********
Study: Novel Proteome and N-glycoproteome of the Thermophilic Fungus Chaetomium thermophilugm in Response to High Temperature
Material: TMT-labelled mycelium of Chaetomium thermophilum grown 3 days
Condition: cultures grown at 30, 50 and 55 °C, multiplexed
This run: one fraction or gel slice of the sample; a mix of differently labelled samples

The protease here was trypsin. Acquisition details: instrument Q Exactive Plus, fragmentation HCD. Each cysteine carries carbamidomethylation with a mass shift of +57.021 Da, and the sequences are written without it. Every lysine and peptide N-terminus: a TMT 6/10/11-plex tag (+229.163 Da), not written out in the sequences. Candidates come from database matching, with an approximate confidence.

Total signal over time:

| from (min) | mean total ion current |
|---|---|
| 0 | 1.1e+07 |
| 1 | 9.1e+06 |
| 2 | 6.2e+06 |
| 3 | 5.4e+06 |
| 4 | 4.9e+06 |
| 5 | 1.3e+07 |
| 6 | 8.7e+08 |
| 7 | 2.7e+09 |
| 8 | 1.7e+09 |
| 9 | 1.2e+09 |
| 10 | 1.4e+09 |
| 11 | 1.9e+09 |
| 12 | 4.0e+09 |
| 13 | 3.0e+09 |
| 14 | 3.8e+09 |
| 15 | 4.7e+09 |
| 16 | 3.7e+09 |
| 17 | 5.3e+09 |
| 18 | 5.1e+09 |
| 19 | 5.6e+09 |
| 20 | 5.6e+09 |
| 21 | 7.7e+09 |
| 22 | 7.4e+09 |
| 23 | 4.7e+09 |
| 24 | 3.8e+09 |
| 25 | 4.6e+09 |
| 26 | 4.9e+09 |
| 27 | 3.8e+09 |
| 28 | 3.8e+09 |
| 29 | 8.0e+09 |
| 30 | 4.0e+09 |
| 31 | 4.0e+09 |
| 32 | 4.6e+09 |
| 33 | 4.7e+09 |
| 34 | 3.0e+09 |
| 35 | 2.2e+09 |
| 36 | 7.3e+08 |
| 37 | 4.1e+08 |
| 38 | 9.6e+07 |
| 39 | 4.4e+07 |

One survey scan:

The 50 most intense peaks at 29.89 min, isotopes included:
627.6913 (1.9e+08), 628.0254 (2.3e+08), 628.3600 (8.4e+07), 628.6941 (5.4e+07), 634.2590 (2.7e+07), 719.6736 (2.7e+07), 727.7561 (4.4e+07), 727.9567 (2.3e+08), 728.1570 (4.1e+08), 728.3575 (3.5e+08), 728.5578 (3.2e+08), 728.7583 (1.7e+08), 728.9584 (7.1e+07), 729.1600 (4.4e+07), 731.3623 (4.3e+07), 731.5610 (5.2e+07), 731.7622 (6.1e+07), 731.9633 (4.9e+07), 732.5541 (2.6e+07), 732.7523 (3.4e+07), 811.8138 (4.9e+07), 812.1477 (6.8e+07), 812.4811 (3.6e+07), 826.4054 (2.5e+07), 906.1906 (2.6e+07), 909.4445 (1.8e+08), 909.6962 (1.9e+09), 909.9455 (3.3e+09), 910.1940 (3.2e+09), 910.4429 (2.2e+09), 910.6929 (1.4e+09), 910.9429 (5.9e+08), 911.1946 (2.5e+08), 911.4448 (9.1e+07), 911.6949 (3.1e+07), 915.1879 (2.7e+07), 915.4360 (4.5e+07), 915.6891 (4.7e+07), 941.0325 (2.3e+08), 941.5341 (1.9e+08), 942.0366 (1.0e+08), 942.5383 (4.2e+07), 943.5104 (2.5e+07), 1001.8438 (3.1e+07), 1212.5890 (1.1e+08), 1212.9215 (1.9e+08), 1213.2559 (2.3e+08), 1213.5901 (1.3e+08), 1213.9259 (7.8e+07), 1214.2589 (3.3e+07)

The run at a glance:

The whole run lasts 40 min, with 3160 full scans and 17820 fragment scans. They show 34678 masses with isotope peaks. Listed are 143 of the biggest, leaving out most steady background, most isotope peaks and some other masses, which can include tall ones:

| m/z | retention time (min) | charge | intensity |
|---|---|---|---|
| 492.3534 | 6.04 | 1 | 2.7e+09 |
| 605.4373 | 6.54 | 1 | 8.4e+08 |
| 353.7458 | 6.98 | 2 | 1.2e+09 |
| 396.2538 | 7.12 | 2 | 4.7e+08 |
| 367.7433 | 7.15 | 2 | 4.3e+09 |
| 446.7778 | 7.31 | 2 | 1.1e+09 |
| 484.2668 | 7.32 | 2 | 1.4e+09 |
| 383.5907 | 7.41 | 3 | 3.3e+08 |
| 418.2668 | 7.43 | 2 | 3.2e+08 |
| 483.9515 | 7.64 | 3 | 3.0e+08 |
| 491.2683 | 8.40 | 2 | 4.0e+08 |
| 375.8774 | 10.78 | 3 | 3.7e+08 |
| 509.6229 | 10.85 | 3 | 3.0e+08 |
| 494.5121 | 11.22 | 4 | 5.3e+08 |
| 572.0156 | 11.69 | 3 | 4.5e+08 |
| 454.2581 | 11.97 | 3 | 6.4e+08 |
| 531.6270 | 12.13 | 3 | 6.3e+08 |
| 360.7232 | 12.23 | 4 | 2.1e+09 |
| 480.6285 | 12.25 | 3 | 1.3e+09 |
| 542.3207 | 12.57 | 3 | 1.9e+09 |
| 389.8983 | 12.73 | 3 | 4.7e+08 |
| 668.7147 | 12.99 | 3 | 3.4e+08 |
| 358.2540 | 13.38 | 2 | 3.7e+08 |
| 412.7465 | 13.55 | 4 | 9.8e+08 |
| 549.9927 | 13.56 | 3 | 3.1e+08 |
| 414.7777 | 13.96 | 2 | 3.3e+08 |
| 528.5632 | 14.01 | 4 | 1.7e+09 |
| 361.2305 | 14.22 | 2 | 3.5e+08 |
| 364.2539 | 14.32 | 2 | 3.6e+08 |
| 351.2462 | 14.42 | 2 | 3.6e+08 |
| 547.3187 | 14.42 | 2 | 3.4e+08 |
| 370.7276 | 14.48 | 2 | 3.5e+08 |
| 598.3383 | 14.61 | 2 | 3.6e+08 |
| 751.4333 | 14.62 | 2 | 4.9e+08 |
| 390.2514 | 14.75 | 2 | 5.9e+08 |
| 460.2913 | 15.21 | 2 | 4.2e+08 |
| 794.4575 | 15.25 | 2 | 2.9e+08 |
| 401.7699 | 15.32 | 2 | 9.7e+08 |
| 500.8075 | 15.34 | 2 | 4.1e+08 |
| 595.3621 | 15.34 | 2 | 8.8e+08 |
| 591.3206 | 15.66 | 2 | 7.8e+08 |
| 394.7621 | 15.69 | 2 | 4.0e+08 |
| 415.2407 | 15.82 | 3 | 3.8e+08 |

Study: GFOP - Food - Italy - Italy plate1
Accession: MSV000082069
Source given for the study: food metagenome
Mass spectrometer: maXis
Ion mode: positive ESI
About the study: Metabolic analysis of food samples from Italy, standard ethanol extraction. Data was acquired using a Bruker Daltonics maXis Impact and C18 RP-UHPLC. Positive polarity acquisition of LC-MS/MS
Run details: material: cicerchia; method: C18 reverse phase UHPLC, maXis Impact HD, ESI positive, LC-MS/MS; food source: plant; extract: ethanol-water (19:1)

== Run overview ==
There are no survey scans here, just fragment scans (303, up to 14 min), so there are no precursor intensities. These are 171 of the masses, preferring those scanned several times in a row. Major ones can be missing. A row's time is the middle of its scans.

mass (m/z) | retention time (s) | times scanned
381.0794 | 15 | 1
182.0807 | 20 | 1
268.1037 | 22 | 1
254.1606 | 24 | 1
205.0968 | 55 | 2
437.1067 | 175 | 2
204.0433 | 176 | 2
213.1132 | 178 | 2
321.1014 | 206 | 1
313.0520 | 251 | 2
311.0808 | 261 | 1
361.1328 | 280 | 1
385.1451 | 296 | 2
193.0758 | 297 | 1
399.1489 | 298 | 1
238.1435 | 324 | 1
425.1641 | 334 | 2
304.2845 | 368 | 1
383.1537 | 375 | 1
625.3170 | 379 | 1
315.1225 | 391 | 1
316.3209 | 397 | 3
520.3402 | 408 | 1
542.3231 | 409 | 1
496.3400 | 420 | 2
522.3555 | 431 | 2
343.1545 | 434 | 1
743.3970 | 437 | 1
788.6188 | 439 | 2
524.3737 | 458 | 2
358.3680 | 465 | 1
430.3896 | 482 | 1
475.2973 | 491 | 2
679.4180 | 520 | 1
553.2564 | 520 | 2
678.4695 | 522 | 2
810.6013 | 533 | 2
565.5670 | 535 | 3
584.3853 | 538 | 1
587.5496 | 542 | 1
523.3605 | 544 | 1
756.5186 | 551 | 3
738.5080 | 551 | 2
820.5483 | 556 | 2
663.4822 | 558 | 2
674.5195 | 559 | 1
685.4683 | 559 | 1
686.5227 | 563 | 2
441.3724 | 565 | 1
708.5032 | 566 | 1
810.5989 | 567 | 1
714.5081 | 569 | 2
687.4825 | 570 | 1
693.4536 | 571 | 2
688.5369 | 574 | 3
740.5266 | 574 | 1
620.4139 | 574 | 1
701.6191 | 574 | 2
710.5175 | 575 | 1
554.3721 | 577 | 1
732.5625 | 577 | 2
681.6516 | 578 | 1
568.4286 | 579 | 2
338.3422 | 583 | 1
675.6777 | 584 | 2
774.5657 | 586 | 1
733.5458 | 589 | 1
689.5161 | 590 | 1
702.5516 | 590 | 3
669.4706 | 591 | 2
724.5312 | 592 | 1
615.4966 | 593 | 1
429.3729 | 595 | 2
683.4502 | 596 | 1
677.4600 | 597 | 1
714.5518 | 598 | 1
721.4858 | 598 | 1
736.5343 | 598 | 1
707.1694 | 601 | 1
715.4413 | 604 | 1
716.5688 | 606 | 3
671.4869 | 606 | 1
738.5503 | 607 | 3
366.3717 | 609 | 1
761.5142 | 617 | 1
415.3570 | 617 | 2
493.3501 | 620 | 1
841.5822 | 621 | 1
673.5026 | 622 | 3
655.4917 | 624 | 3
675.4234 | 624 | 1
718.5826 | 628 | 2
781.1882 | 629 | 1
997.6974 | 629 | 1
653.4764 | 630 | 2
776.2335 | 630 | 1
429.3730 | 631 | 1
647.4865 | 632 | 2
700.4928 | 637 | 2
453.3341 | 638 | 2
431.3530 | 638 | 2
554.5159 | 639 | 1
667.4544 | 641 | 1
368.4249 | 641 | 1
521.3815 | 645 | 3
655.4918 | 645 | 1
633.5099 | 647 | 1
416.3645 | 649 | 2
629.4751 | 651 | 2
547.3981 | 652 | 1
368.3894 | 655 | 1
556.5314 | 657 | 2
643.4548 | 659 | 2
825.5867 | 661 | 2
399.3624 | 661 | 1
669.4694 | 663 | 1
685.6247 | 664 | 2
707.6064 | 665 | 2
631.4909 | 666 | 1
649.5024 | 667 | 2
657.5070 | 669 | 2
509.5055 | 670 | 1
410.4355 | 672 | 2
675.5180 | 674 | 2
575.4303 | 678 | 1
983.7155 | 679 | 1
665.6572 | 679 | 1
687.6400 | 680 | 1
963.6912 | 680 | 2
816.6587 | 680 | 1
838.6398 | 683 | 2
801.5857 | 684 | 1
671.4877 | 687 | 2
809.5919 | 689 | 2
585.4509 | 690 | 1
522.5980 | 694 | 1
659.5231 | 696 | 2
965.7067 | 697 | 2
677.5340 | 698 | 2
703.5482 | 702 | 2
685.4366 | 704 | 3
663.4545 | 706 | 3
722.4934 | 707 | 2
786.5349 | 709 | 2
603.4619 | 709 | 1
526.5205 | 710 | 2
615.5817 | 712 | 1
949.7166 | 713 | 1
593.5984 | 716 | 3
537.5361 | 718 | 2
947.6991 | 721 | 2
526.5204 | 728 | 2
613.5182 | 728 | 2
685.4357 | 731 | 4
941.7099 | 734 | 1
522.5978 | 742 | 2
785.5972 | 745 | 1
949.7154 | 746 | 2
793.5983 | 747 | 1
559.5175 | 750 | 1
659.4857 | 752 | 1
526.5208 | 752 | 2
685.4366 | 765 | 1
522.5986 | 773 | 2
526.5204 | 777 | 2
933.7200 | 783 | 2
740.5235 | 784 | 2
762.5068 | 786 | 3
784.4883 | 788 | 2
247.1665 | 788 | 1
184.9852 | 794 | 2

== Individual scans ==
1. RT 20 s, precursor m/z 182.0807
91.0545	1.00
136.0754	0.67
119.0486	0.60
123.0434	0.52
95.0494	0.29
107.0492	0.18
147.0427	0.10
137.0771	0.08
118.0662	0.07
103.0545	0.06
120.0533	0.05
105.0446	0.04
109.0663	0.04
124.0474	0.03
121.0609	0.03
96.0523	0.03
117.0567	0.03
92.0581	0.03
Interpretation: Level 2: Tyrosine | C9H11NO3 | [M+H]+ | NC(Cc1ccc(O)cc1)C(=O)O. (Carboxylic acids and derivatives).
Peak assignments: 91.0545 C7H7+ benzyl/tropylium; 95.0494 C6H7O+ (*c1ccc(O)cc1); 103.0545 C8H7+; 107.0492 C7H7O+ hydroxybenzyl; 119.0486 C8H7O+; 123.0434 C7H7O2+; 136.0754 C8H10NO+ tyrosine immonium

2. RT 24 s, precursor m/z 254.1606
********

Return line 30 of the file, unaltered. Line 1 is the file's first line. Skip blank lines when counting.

| 21 | 7.7e+09 |